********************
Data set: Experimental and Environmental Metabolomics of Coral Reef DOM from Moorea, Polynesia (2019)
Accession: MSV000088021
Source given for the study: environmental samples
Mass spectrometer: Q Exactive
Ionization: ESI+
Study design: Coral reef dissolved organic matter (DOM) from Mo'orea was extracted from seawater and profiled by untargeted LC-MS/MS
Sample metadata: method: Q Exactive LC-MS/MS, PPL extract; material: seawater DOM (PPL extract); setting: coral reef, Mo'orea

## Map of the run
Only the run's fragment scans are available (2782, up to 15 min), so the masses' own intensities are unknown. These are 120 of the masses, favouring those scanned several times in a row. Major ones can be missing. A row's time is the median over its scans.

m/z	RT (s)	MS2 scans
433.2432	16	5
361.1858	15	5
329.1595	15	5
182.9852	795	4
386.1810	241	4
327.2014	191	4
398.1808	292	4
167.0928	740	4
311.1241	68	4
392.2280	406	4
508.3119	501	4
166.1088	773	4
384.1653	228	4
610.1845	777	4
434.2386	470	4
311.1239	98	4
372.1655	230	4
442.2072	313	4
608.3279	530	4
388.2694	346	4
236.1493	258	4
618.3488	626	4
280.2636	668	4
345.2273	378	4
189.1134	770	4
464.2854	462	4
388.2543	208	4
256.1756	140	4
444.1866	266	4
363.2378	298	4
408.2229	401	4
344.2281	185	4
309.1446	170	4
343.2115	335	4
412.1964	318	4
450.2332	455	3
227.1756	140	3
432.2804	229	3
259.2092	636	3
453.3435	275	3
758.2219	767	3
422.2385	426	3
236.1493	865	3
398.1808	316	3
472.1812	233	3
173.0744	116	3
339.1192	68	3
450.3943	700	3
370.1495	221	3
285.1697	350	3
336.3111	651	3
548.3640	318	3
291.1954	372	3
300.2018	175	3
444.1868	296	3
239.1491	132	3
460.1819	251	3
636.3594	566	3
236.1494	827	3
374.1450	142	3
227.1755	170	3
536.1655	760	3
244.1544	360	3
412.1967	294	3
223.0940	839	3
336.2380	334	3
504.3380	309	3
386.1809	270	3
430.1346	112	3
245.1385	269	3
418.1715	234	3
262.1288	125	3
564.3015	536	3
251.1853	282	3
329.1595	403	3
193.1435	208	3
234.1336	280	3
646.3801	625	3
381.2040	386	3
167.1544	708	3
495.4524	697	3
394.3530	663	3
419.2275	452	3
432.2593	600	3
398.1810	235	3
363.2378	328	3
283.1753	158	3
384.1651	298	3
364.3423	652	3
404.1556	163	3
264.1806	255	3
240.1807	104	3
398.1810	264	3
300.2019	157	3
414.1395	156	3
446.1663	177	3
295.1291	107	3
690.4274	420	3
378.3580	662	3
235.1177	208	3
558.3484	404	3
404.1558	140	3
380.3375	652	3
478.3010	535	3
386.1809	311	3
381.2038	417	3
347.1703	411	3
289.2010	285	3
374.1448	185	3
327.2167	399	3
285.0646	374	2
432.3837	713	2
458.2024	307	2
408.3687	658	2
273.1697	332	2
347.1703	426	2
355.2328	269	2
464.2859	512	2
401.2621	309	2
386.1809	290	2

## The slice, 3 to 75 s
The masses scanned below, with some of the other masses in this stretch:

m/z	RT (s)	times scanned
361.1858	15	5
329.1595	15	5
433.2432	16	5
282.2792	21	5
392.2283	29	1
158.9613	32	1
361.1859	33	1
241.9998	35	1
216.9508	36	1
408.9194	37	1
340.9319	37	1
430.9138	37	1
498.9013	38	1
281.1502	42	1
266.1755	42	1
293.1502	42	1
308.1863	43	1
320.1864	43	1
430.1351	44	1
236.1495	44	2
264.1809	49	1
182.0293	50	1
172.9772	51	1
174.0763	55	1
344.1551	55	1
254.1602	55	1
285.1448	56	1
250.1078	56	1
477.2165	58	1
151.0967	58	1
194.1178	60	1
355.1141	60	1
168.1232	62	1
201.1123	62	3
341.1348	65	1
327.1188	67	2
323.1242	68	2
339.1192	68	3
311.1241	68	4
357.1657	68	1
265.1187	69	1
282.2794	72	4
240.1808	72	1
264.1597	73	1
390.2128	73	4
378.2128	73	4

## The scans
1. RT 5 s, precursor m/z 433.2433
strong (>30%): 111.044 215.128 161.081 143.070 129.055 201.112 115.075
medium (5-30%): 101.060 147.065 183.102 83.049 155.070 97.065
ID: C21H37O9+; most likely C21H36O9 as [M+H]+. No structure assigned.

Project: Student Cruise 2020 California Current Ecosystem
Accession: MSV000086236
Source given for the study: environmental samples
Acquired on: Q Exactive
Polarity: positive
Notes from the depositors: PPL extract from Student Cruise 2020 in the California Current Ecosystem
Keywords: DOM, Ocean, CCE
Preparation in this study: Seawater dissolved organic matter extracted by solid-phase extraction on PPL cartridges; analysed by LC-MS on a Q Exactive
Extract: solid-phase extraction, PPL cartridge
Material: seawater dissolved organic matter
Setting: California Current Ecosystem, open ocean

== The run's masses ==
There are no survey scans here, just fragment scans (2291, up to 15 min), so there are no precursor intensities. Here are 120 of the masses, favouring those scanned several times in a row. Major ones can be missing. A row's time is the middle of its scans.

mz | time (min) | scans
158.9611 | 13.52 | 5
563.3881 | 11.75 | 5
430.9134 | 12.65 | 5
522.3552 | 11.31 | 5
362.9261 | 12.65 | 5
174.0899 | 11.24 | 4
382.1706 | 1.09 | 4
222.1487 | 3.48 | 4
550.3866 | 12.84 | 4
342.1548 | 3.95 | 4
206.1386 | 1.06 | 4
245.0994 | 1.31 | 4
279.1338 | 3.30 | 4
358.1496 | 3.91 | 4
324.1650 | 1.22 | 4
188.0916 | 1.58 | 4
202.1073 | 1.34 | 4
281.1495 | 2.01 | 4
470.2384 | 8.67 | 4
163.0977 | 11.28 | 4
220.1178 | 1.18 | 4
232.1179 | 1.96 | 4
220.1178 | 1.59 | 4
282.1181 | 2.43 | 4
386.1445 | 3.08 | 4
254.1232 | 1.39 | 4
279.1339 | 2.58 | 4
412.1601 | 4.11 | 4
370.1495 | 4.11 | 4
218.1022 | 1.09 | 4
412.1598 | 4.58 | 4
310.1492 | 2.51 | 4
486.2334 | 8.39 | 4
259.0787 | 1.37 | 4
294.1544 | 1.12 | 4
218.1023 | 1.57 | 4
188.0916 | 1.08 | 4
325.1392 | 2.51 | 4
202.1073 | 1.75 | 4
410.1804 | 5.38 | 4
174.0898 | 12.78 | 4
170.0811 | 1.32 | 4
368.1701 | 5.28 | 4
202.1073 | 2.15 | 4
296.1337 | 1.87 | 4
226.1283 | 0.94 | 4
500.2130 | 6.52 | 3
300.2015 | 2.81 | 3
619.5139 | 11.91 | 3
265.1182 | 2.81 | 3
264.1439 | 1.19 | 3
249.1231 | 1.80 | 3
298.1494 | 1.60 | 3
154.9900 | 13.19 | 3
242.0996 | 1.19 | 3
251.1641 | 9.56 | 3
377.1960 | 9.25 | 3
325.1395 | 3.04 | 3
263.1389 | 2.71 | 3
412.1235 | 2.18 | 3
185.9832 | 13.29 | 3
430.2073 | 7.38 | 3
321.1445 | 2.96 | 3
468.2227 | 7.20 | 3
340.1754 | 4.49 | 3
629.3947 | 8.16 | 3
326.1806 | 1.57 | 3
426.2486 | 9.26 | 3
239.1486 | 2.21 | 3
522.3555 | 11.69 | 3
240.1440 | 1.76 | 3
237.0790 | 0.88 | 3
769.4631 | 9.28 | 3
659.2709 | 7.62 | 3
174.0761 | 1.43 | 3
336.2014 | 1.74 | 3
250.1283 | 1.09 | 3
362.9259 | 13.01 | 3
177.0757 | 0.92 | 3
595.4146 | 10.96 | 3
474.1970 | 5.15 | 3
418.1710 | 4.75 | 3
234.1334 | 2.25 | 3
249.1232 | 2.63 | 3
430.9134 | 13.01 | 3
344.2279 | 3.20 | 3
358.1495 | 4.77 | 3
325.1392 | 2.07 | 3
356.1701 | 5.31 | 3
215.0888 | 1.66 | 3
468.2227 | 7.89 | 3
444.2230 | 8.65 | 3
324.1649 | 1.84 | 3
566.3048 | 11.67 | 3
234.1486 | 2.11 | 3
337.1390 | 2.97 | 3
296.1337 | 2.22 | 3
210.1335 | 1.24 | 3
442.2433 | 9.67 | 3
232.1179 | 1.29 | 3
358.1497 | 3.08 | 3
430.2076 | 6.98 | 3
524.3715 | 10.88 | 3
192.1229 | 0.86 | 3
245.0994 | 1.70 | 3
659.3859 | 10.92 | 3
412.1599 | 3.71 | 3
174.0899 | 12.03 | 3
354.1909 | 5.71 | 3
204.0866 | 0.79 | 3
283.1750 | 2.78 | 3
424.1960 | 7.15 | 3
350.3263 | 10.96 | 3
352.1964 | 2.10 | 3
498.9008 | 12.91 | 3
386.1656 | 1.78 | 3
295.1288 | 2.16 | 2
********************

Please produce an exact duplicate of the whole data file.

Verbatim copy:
Data set: Experimental and Environmental Metabolomics of Coral Reef DOM from Moorea, Polynesia (2019)
Accession: MSV000088021
Source given for the study: environmental samples
Mass spectrometer: Q Exactive
Ionization: ESI+
Study design: Coral reef dissolved organic matter (DOM) from Mo'orea was extracted from seawater and profiled by untargeted LC-MS/MS
Sample metadata: method: Q Exactive LC-MS/MS, PPL extract; material: seawater DOM (PPL extract); setting: coral reef, Mo'orea

## Map of the run
Only the run's fragment scans are available (2782, up to 15 min), so the masses' own intensities are unknown. These are 120 of the masses, favouring those scanned several times in a row. Major ones can be missing. A row's time is the median over its scans.

m/z	RT (s)	MS2 scans
433.2432	16	5
361.1858	15	5
329.1595	15	5
182.9852	795	4
386.1810	241	4
327.2014	191	4
398.1808	292	4
167.0928	740	4
311.1241	68	4
392.2280	406	4
508.3119	501	4
166.1088	773	4
384.1653	228	4
610.1845	777	4
434.2386	470	4
311.1239	98	4
372.1655	230	4
442.2072	313	4
608.3279	530	4
388.2694	346	4
236.1493	258	4
618.3488	626	4
280.2636	668	4
345.2273	378	4
189.1134	770	4
464.2854	462	4
388.2543	208	4
256.1756	140	4
444.1866	266	4
363.2378	298	4
408.2229	401	4
344.2281	185	4
309.1446	170	4
343.2115	335	4
412.1964	318	4
450.2332	455	3
227.1756	140	3
432.2804	229	3
259.2092	636	3
453.3435	275	3
758.2219	767	3
422.2385	426	3
236.1493	865	3
398.1808	316	3
472.1812	233	3
173.0744	116	3
339.1192	68	3
450.3943	700	3
370.1495	221	3
285.1697	350	3
336.3111	651	3
548.3640	318	3
291.1954	372	3
300.2018	175	3
444.1868	296	3
239.1491	132	3
460.1819	251	3
636.3594	566	3
236.1494	827	3
374.1450	142	3
227.1755	170	3
536.1655	760	3
244.1544	360	3
412.1967	294	3
223.0940	839	3
336.2380	334	3
504.3380	309	3
386.1809	270	3
430.1346	112	3
245.1385	269	3
418.1715	234	3
262.1288	125	3
564.3015	536	3
251.1853	282	3
329.1595	403	3
193.1435	208	3
234.1336	280	3
646.3801	625	3
381.2040	386	3
167.1544	708	3
495.4524	697	3
394.3530	663	3
419.2275	452	3
432.2593	600	3
398.1810	235	3
363.2378	328	3
283.1753	158	3
384.1651	298	3
364.3423	652	3
404.1556	163	3
264.1806	255	3
240.1807	104	3
398.1810	264	3
300.2019	157	3
414.1395	156	3
446.1663	177	3
295.1291	107	3
690.4274	420	3
378.3580	662	3
235.1177	208	3
558.3484	404	3
404.1558	140	3
380.3375	652	3
478.3010	535	3
386.1809	311	3
381.2038	417	3
347.1703	411	3
289.2010	285	3
374.1448	185	3
327.2167	399	3
285.0646	374	2
432.3837	713	2
458.2024	307	2
408.3687	658	2
273.1697	332	2
347.1703	426	2
355.2328	269	2
464.2859	512	2
401.2621	309	2
386.1809	290	2

## The slice, 3 to 75 s
The masses scanned below, with some of the other masses in this stretch:

m/z	RT (s)	times scanned
361.1858	15	5
329.1595	15	5
433.2432	16	5
282.2792	21	5
392.2283	29	1
158.9613	32	1
361.1859	33	1
241.9998	35	1
216.9508	36	1
408.9194	37	1
340.9319	37	1
430.9138	37	1
498.9013	38	1
281.1502	42	1
266.1755	42	1
293.1502	42	1
308.1863	43	1
320.1864	43	1
430.1351	44	1
236.1495	44	2
264.1809	49	1
182.0293	50	1
172.9772	51	1
174.0763	55	1
344.1551	55	1
254.1602	55	1
285.1448	56	1
250.1078	56	1
477.2165	58	1
151.0967	58	1
194.1178	60	1
355.1141	60	1
168.1232	62	1
201.1123	62	3
341.1348	65	1
327.1188	67	2
323.1242	68	2
339.1192	68	3
311.1241	68	4
357.1657	68	1
265.1187	69	1
282.2794	72	4
240.1808	72	1
264.1597	73	1
390.2128	73	4
378.2128	73	4

## The scans
1. RT 5 s, precursor m/z 433.2433
strong (>30%): 111.044 215.128 161.081 143.070 129.055 201.112 115.075
medium (5-30%): 101.060 147.065 183.102 83.049 155.070 97.065
ID: C21H37O9+; most likely C21H36O9 as [M+H]+. No structure assigned.

Project: Student Cruise 2020 California Current Ecosystem
Accession: MSV000086236
Source given for the study: environmental samples
Acquired on: Q Exactive
Polarity: positive
Notes from the depositors: PPL extract from Student Cruise 2020 in the California Current Ecosystem
Keywords: DOM, Ocean, CCE
Preparation in this study: Seawater dissolved organic matter extracted by solid-phase extraction on PPL cartridges; analysed by LC-MS on a Q Exactive
Extract: solid-phase extraction, PPL cartridge
Material: seawater dissolved organic matter
Setting: California Current Ecosystem, open ocean

== The run's masses ==
There are no survey scans here, just fragment scans (2291, up to 15 min), so there are no precursor intensities. Here are 120 of the masses, favouring those scanned several times in a row. Major ones can be missing. A row's time is the middle of its scans.

mz | time (min) | scans
158.9611 | 13.52 | 5
563.3881 | 11.75 | 5
430.9134 | 12.65 | 5
522.3552 | 11.31 | 5
362.9261 | 12.65 | 5
174.0899 | 11.24 | 4
382.1706 | 1.09 | 4
222.1487 | 3.48 | 4
550.3866 | 12.84 | 4
342.1548 | 3.95 | 4
206.1386 | 1.06 | 4
245.0994 | 1.31 | 4
279.1338 | 3.30 | 4
358.1496 | 3.91 | 4
324.1650 | 1.22 | 4
188.0916 | 1.58 | 4
202.1073 | 1.34 | 4
281.1495 | 2.01 | 4
470.2384 | 8.67 | 4
163.0977 | 11.28 | 4
220.1178 | 1.18 | 4
232.1179 | 1.96 | 4
220.1178 | 1.59 | 4
282.1181 | 2.43 | 4
386.1445 | 3.08 | 4
254.1232 | 1.39 | 4
279.1339 | 2.58 | 4
412.1601 | 4.11 | 4
370.1495 | 4.11 | 4
218.1022 | 1.09 | 4
412.1598 | 4.58 | 4
310.1492 | 2.51 | 4
486.2334 | 8.39 | 4
259.0787 | 1.37 | 4
294.1544 | 1.12 | 4
218.1023 | 1.57 | 4
188.0916 | 1.08 | 4
325.1392 | 2.51 | 4
202.1073 | 1.75 | 4
410.1804 | 5.38 | 4
174.0898 | 12.78 | 4
170.0811 | 1.32 | 4
368.1701 | 5.28 | 4
202.1073 | 2.15 | 4
296.1337 | 1.87 | 4
226.1283 | 0.94 | 4
500.2130 | 6.52 | 3
300.2015 | 2.81 | 3
619.5139 | 11.91 | 3
265.1182 | 2.81 | 3
264.1439 | 1.19 | 3
249.1231 | 1.80 | 3
298.1494 | 1.60 | 3
154.9900 | 13.19 | 3
242.0996 | 1.19 | 3
251.1641 | 9.56 | 3
377.1960 | 9.25 | 3
325.1395 | 3.04 | 3
263.1389 | 2.71 | 3
412.1235 | 2.18 | 3
185.9832 | 13.29 | 3
430.2073 | 7.38 | 3
321.1445 | 2.96 | 3
468.2227 | 7.20 | 3
340.1754 | 4.49 | 3
629.3947 | 8.16 | 3
326.1806 | 1.57 | 3
426.2486 | 9.26 | 3
239.1486 | 2.21 | 3
522.3555 | 11.69 | 3
240.1440 | 1.76 | 3
237.0790 | 0.88 | 3
769.4631 | 9.28 | 3
659.2709 | 7.62 | 3
174.0761 | 1.43 | 3
336.2014 | 1.74 | 3
250.1283 | 1.09 | 3
362.9259 | 13.01 | 3
177.0757 | 0.92 | 3
595.4146 | 10.96 | 3
474.1970 | 5.15 | 3
418.1710 | 4.75 | 3
234.1334 | 2.25 | 3
249.1232 | 2.63 | 3
430.9134 | 13.01 | 3
344.2279 | 3.20 | 3
358.1495 | 4.77 | 3
325.1392 | 2.07 | 3
356.1701 | 5.31 | 3
215.0888 | 1.66 | 3
468.2227 | 7.89 | 3
444.2230 | 8.65 | 3
324.1649 | 1.84 | 3
566.3048 | 11.67 | 3
234.1486 | 2.11 | 3
337.1390 | 2.97 | 3
296.1337 | 2.22 | 3
210.1335 | 1.24 | 3
442.2433 | 9.67 | 3
232.1179 | 1.29 | 3
358.1497 | 3.08 | 3
430.2076 | 6.98 | 3
524.3715 | 10.88 | 3
192.1229 | 0.86 | 3
245.0994 | 1.70 | 3
659.3859 | 10.92 | 3
412.1599 | 3.71 | 3
174.0899 | 12.03 | 3
354.1909 | 5.71 | 3
204.0866 | 0.79 | 3
283.1750 | 2.78 | 3
424.1960 | 7.15 | 3
350.3263 | 10.96 | 3
352.1964 | 2.10 | 3
498.9008 | 12.91 | 3
386.1656 | 1.78 | 3
295.1288 | 2.16 | 2